Sinn Fein will not settle for anything less than the new start to policing promised in the Good Friday agreement, Gerry Adams said yesterday.

At the launch of his party's election manifesto, he called on voters to strengthen the republican mandate so he could secure amending legislation to change the police reform bill, which nationalists do not think goes far enough.

As Sinn Fein geared up for a polls battle with John Hume's Social and Democratic Labour party (SDLP), Mr Adams reaffirmed his party's commitment to the agreement, claimed that it was the only all-Ireland party and that it would win at least one new Westminster seat on June 7.

The party already has two MPs, Mr Adams in West Belfast and Martin McGuinness in Mid-Ulster, but its ambition is to eventually topple the SDLP, which has three seats, from its position as the largest nationalist party in Northern Ireland.

Both Sinn Fein and the SDLP have high hopes of capturing the key West Tyrone constituency from Ulster Unionist, Willie Thompson. Mr Adams said: "We're certainly going to win West Tyrone."

The reform of the overwhelmingly Protestant RUC is a major issue for both nationalist parties, although the SDLP seems more likely to join the new police board after the election and continue its fight for change from within the system.

Immediately after the election, all sides in Northern Ireland will re-enter crunch talks with the British and Irish governments to try to secure the province's fledgling political institutions and overcome the stumbling blocks threatening the peace process - decommissioning, demilitarisation and policing.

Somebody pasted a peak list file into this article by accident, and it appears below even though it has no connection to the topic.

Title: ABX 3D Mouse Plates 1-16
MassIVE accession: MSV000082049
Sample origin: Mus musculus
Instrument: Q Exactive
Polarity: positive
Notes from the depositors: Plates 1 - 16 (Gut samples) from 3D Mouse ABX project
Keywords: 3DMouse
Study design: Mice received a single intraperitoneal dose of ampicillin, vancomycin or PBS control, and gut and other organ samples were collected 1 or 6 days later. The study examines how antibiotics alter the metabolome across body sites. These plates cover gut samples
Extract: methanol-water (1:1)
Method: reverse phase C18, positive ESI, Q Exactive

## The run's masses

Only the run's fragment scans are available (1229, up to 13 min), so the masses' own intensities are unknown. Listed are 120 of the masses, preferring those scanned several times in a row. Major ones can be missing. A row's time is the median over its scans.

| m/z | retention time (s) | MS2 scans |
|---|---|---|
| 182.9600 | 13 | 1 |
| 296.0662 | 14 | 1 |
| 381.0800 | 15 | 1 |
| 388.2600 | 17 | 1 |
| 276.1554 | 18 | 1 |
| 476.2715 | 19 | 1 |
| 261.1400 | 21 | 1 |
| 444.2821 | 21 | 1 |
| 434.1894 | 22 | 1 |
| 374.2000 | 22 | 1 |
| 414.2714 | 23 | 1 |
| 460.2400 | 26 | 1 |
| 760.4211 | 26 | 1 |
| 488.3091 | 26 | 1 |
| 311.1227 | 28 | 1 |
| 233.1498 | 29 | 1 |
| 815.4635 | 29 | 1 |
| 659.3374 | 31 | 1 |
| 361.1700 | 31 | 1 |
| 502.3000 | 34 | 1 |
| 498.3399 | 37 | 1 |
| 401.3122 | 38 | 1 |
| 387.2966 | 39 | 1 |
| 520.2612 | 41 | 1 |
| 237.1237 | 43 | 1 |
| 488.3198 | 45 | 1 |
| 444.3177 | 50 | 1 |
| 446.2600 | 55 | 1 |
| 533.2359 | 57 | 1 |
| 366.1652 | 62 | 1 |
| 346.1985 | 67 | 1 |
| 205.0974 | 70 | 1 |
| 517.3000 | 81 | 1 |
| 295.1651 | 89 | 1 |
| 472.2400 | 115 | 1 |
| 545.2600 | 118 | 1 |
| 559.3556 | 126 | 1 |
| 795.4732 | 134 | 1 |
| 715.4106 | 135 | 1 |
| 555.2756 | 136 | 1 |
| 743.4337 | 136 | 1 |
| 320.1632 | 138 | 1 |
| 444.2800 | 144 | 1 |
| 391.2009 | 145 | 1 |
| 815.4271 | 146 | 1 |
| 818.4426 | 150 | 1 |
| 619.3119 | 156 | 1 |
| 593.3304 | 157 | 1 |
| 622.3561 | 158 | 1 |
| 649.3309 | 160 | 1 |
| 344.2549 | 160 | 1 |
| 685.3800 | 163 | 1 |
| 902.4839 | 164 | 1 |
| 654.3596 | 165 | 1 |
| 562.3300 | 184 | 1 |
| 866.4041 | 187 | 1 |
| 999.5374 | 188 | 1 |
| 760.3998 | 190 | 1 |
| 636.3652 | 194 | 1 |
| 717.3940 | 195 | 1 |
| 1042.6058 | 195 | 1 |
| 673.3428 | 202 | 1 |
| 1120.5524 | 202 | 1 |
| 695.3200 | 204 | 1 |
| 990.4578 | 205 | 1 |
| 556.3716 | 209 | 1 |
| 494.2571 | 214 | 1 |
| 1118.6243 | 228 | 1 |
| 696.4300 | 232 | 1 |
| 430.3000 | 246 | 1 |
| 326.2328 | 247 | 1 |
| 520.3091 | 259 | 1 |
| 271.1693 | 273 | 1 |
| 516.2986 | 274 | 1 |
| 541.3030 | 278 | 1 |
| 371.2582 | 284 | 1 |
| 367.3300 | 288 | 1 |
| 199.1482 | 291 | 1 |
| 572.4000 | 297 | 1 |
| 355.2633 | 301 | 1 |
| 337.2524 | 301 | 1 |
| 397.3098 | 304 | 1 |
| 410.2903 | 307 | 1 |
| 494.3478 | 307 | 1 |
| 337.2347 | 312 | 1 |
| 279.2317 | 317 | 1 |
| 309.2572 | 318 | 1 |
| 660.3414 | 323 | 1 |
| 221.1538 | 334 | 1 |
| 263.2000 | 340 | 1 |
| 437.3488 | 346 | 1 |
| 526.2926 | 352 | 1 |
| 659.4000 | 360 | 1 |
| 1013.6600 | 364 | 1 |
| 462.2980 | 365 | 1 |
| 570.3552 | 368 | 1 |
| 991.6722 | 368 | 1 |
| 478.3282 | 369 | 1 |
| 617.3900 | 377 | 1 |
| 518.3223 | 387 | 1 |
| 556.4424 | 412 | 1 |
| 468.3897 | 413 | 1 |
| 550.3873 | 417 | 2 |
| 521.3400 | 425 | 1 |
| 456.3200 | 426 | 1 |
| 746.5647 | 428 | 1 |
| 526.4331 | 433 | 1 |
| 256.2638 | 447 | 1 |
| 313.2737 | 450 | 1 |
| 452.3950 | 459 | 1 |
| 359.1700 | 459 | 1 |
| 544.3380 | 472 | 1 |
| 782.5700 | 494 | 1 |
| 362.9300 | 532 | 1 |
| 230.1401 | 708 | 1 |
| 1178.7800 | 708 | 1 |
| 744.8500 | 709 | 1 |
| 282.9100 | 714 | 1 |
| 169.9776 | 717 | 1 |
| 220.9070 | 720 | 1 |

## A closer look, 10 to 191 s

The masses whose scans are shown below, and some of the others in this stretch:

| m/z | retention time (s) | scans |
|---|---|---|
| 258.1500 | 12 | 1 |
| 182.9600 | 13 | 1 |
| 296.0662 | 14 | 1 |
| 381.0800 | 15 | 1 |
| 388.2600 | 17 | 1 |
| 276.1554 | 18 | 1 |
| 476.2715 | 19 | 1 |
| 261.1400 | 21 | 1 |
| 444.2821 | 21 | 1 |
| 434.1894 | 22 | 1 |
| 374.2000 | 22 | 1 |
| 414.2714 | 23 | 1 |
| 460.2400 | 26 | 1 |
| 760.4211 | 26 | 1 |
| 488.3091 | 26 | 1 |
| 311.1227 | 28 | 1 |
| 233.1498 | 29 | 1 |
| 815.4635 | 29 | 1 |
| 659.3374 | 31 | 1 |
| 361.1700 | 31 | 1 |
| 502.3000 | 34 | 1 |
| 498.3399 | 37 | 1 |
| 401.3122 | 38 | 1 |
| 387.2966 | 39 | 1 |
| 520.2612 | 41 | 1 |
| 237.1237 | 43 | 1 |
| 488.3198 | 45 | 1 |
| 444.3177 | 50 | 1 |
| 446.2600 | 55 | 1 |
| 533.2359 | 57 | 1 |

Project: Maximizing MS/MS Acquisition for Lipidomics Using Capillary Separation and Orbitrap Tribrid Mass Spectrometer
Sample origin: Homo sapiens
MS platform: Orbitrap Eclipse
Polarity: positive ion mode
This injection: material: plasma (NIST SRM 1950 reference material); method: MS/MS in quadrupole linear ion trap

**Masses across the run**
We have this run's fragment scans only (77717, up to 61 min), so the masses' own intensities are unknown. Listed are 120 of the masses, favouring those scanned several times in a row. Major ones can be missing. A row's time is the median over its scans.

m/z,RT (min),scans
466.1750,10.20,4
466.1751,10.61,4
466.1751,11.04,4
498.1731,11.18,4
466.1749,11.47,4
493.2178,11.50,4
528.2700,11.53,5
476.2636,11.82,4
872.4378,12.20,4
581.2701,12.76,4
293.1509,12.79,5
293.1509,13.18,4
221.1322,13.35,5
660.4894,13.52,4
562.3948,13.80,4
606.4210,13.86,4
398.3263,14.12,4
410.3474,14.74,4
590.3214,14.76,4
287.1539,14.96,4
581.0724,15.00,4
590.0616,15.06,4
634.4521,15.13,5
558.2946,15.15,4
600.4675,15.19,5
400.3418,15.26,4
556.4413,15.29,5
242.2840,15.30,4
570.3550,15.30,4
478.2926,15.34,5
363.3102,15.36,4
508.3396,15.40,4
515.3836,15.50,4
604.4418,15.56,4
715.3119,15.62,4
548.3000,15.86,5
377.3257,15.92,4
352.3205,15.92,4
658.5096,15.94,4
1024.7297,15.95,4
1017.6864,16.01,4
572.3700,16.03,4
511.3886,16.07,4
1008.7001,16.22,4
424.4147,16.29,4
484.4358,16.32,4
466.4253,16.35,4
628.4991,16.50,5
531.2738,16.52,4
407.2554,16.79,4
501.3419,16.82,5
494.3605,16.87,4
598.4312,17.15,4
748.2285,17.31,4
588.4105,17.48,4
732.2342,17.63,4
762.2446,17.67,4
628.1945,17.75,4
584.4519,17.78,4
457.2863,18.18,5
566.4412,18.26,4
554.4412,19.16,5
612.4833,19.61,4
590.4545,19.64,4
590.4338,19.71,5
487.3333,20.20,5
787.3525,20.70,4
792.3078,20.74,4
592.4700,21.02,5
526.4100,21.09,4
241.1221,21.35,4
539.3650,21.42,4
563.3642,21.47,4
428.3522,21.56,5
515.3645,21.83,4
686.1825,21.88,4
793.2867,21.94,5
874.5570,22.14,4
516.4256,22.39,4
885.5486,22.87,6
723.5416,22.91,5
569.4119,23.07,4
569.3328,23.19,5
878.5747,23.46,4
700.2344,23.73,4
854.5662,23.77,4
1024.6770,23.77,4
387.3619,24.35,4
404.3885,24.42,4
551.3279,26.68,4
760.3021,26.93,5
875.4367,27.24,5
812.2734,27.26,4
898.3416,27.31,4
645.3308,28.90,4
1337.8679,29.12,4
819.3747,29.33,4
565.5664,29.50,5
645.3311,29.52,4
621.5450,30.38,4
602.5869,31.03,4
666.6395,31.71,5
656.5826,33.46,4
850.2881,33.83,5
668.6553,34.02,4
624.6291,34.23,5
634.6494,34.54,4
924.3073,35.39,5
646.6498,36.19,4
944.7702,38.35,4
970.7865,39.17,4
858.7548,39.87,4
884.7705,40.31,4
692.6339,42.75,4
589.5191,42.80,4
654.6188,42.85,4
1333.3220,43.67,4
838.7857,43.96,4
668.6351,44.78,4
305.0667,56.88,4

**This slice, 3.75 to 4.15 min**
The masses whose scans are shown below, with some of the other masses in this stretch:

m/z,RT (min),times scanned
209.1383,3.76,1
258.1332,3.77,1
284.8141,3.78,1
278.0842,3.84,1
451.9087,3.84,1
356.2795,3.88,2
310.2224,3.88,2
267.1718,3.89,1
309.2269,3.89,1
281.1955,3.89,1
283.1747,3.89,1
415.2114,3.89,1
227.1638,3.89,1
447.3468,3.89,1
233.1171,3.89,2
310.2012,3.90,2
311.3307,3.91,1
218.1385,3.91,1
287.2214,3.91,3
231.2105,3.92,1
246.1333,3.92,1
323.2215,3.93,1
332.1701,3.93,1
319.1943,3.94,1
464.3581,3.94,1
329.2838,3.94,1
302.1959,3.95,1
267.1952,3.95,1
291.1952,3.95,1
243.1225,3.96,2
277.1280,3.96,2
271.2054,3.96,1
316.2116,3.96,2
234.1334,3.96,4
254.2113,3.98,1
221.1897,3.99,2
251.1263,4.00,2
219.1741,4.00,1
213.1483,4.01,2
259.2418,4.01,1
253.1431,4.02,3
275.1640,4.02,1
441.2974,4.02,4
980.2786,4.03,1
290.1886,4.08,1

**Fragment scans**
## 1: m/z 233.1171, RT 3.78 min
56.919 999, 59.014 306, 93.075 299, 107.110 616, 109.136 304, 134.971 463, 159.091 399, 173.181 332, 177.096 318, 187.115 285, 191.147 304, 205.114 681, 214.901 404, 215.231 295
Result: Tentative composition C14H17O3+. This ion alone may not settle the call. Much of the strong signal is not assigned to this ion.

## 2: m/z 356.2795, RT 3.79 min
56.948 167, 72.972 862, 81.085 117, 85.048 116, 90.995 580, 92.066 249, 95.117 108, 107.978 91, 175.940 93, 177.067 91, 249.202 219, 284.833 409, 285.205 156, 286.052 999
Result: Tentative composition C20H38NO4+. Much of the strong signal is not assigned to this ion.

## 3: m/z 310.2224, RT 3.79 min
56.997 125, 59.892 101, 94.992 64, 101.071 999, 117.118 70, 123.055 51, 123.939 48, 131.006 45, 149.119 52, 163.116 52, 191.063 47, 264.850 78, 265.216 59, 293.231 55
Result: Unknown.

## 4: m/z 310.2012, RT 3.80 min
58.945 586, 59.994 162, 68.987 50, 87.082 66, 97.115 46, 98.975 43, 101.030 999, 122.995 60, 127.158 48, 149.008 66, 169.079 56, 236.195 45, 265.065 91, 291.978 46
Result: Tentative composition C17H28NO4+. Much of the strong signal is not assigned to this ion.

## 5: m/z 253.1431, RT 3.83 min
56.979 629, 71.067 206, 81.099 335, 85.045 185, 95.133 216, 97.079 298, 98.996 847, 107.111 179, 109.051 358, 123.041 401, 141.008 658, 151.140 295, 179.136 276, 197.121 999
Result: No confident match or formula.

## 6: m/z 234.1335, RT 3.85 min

Mr Adams said: "We are totally committed to the full implementation of the Good Friday agreement in all its aspects. It is our contract with the people, and like every other contract we have entered into, we will honour it."

He dismissed as rubbish an Ulster Unionist document which said Sinn Fein had signed up to partition when it signed the Belfast peace deal, and insisted republicans would continue to press for representation in the Dublin parliament and use of offices at Westminster, although its MPs will not sit in the Commons because they will not swear an oath of allegiance to the Queen.

Other key points in the Sinn Fein manifesto include:

• An all-Ireland approach to health, education, the environment, agriculture and the economy;

• A ban on plastic bullets;

• Abolition of the 11-plus primary-to-secondary school transfer exam; and

• An overhaul of the civil service to eradicate "institutionalised discrimination".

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